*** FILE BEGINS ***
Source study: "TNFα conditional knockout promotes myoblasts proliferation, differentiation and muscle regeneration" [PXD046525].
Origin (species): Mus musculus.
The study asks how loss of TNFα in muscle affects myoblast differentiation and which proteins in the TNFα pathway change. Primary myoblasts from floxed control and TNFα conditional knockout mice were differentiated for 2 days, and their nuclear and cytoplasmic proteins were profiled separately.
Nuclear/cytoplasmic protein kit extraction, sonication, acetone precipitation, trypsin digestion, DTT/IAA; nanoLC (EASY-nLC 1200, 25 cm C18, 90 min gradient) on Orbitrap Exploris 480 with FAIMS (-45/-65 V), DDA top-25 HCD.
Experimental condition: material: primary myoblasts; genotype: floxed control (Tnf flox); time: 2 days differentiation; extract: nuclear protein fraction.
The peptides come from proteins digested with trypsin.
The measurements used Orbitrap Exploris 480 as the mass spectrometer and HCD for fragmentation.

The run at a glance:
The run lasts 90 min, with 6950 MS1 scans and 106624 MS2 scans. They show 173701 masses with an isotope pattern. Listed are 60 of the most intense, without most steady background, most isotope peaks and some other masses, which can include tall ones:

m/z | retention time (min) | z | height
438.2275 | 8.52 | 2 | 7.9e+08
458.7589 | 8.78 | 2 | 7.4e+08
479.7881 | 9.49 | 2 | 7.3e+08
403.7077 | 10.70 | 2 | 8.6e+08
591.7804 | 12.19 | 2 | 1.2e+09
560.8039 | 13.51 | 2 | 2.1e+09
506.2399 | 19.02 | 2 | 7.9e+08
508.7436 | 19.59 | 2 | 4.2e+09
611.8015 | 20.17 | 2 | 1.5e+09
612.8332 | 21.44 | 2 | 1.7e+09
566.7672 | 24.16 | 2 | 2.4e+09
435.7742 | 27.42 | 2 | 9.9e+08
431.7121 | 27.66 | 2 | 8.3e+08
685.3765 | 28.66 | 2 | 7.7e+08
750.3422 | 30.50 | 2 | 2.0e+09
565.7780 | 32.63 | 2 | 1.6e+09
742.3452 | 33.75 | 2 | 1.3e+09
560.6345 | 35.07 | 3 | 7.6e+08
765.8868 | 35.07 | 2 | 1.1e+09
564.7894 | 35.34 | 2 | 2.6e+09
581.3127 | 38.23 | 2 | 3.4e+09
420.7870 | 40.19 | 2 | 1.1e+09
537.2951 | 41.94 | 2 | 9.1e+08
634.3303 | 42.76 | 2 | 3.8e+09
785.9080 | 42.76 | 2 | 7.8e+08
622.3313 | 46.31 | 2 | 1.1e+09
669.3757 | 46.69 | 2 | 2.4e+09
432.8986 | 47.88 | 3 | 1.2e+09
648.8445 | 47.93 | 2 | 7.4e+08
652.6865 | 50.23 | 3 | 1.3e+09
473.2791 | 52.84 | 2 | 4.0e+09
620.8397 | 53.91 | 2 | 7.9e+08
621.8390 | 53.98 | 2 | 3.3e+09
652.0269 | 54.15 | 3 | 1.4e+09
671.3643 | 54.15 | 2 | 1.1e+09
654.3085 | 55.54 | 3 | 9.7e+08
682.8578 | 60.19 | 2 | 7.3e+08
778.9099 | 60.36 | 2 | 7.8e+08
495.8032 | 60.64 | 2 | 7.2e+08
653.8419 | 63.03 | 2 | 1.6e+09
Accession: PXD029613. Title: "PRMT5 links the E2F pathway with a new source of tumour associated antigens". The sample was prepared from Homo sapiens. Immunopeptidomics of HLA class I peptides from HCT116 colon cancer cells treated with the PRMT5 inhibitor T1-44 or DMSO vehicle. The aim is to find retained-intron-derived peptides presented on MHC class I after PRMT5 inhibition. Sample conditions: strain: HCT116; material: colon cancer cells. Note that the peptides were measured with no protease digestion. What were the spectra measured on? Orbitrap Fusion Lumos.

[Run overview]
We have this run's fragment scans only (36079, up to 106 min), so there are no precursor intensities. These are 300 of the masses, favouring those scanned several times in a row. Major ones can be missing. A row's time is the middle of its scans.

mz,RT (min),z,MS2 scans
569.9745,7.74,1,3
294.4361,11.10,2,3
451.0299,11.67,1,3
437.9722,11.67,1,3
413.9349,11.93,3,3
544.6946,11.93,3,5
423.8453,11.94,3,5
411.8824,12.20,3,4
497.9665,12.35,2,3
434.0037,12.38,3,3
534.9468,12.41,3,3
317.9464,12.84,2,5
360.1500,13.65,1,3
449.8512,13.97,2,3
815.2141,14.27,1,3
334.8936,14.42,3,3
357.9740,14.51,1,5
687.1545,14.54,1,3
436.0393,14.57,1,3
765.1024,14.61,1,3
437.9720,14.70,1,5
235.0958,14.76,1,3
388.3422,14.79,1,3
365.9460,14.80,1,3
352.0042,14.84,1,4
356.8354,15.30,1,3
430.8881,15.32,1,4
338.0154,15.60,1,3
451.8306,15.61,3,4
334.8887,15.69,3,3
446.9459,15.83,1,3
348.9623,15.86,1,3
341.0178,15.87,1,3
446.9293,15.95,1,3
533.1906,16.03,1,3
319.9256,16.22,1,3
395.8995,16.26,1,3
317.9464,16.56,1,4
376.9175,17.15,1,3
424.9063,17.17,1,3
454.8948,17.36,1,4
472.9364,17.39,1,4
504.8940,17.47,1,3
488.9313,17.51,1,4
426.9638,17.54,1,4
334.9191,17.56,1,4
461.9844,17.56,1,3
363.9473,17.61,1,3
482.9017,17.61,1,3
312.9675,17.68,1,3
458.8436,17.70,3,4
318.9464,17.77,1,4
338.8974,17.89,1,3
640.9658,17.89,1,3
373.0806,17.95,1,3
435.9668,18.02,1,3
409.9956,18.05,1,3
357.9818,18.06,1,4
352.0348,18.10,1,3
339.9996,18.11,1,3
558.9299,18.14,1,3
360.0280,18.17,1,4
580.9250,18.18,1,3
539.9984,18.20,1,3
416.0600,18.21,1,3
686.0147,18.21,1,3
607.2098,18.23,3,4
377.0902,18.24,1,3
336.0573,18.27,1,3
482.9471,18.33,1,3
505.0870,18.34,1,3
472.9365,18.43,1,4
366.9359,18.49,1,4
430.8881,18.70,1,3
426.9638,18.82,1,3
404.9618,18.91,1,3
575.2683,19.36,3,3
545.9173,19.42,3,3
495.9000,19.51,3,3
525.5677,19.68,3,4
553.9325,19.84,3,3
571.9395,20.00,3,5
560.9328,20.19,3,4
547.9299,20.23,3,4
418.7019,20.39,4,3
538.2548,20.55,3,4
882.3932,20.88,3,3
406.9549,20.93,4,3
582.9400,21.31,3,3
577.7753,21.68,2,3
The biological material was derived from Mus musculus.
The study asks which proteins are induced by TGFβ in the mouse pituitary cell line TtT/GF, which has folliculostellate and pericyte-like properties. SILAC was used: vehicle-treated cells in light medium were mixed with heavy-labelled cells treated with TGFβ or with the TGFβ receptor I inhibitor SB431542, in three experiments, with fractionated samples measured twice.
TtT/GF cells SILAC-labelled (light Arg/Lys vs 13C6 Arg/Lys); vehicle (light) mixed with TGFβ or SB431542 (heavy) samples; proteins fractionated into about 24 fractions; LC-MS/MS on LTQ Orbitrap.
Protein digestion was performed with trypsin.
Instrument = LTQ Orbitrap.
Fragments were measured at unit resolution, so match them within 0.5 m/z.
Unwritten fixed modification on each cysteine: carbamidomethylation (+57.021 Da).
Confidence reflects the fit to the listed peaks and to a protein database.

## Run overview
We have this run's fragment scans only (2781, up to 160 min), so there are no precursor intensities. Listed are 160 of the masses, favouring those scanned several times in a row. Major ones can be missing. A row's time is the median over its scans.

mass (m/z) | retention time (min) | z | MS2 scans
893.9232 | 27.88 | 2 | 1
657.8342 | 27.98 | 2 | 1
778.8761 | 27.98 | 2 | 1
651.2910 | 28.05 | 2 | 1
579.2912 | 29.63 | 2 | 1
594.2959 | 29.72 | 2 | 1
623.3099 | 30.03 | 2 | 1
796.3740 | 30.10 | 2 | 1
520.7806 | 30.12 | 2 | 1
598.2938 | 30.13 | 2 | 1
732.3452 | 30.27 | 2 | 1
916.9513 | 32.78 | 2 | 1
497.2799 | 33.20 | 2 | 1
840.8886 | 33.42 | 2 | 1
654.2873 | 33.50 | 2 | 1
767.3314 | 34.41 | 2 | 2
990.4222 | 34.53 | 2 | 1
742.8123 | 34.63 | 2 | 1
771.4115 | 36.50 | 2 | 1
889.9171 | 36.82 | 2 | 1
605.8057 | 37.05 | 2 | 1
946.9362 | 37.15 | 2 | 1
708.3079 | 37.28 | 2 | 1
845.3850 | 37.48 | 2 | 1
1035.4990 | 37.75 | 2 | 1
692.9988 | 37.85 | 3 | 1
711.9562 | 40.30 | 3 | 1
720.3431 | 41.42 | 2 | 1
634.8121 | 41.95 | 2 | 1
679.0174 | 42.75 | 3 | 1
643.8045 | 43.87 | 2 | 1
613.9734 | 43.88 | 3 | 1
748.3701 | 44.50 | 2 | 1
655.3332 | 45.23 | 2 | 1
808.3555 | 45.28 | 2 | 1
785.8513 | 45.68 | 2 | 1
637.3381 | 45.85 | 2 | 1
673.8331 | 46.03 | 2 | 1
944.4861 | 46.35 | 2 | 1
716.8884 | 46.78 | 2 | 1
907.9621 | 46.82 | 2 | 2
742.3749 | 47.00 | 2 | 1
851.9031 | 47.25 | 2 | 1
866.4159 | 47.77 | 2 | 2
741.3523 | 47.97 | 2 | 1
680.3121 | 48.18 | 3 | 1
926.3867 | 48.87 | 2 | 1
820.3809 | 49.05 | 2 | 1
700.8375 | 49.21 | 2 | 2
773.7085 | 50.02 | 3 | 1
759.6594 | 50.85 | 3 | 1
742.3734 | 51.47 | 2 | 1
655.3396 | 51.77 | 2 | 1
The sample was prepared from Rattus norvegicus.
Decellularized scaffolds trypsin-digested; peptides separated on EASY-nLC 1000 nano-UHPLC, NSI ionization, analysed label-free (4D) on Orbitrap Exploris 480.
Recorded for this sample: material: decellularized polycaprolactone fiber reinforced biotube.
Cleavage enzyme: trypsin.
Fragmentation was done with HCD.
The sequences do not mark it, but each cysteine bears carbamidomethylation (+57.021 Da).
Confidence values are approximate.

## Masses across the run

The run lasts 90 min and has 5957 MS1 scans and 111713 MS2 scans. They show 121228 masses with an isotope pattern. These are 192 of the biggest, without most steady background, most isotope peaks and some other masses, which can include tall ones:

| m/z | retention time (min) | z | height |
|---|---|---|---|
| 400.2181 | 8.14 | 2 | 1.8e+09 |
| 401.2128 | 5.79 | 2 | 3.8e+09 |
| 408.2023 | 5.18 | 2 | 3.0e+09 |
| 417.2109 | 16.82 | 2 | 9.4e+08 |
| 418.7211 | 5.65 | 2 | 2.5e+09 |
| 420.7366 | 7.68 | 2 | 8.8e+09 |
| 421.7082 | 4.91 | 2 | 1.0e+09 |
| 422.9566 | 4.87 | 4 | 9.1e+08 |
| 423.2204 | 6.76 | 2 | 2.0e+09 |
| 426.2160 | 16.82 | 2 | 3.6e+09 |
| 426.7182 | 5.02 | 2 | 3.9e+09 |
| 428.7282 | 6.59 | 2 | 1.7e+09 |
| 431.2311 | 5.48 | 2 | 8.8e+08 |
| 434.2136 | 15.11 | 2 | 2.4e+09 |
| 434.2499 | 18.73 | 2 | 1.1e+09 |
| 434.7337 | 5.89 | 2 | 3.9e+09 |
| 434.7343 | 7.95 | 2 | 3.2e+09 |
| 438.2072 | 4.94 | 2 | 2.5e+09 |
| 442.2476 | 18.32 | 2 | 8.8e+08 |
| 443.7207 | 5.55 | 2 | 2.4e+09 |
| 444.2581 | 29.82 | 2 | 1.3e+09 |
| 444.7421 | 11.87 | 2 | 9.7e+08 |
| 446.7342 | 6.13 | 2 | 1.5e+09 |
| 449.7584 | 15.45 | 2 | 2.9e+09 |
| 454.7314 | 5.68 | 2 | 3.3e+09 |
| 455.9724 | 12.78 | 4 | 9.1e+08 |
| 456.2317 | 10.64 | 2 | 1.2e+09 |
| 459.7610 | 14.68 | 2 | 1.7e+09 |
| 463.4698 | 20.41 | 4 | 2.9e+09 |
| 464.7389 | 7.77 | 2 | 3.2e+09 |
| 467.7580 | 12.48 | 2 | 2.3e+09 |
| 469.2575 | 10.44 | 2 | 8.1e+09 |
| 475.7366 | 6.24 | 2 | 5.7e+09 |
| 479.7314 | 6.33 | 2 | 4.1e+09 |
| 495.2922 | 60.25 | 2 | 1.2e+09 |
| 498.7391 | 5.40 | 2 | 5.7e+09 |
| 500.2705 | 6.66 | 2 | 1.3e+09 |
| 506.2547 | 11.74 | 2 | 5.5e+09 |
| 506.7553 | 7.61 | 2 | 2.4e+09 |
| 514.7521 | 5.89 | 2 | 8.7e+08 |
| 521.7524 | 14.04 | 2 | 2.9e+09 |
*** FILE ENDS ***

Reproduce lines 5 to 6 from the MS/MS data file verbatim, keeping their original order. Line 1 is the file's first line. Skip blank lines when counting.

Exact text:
Experimental condition: material: primary myoblasts; genotype: floxed control (Tnf flox); time: 2 days differentiation; extract: nuclear protein fraction.
The peptides come from proteins digested with trypsin.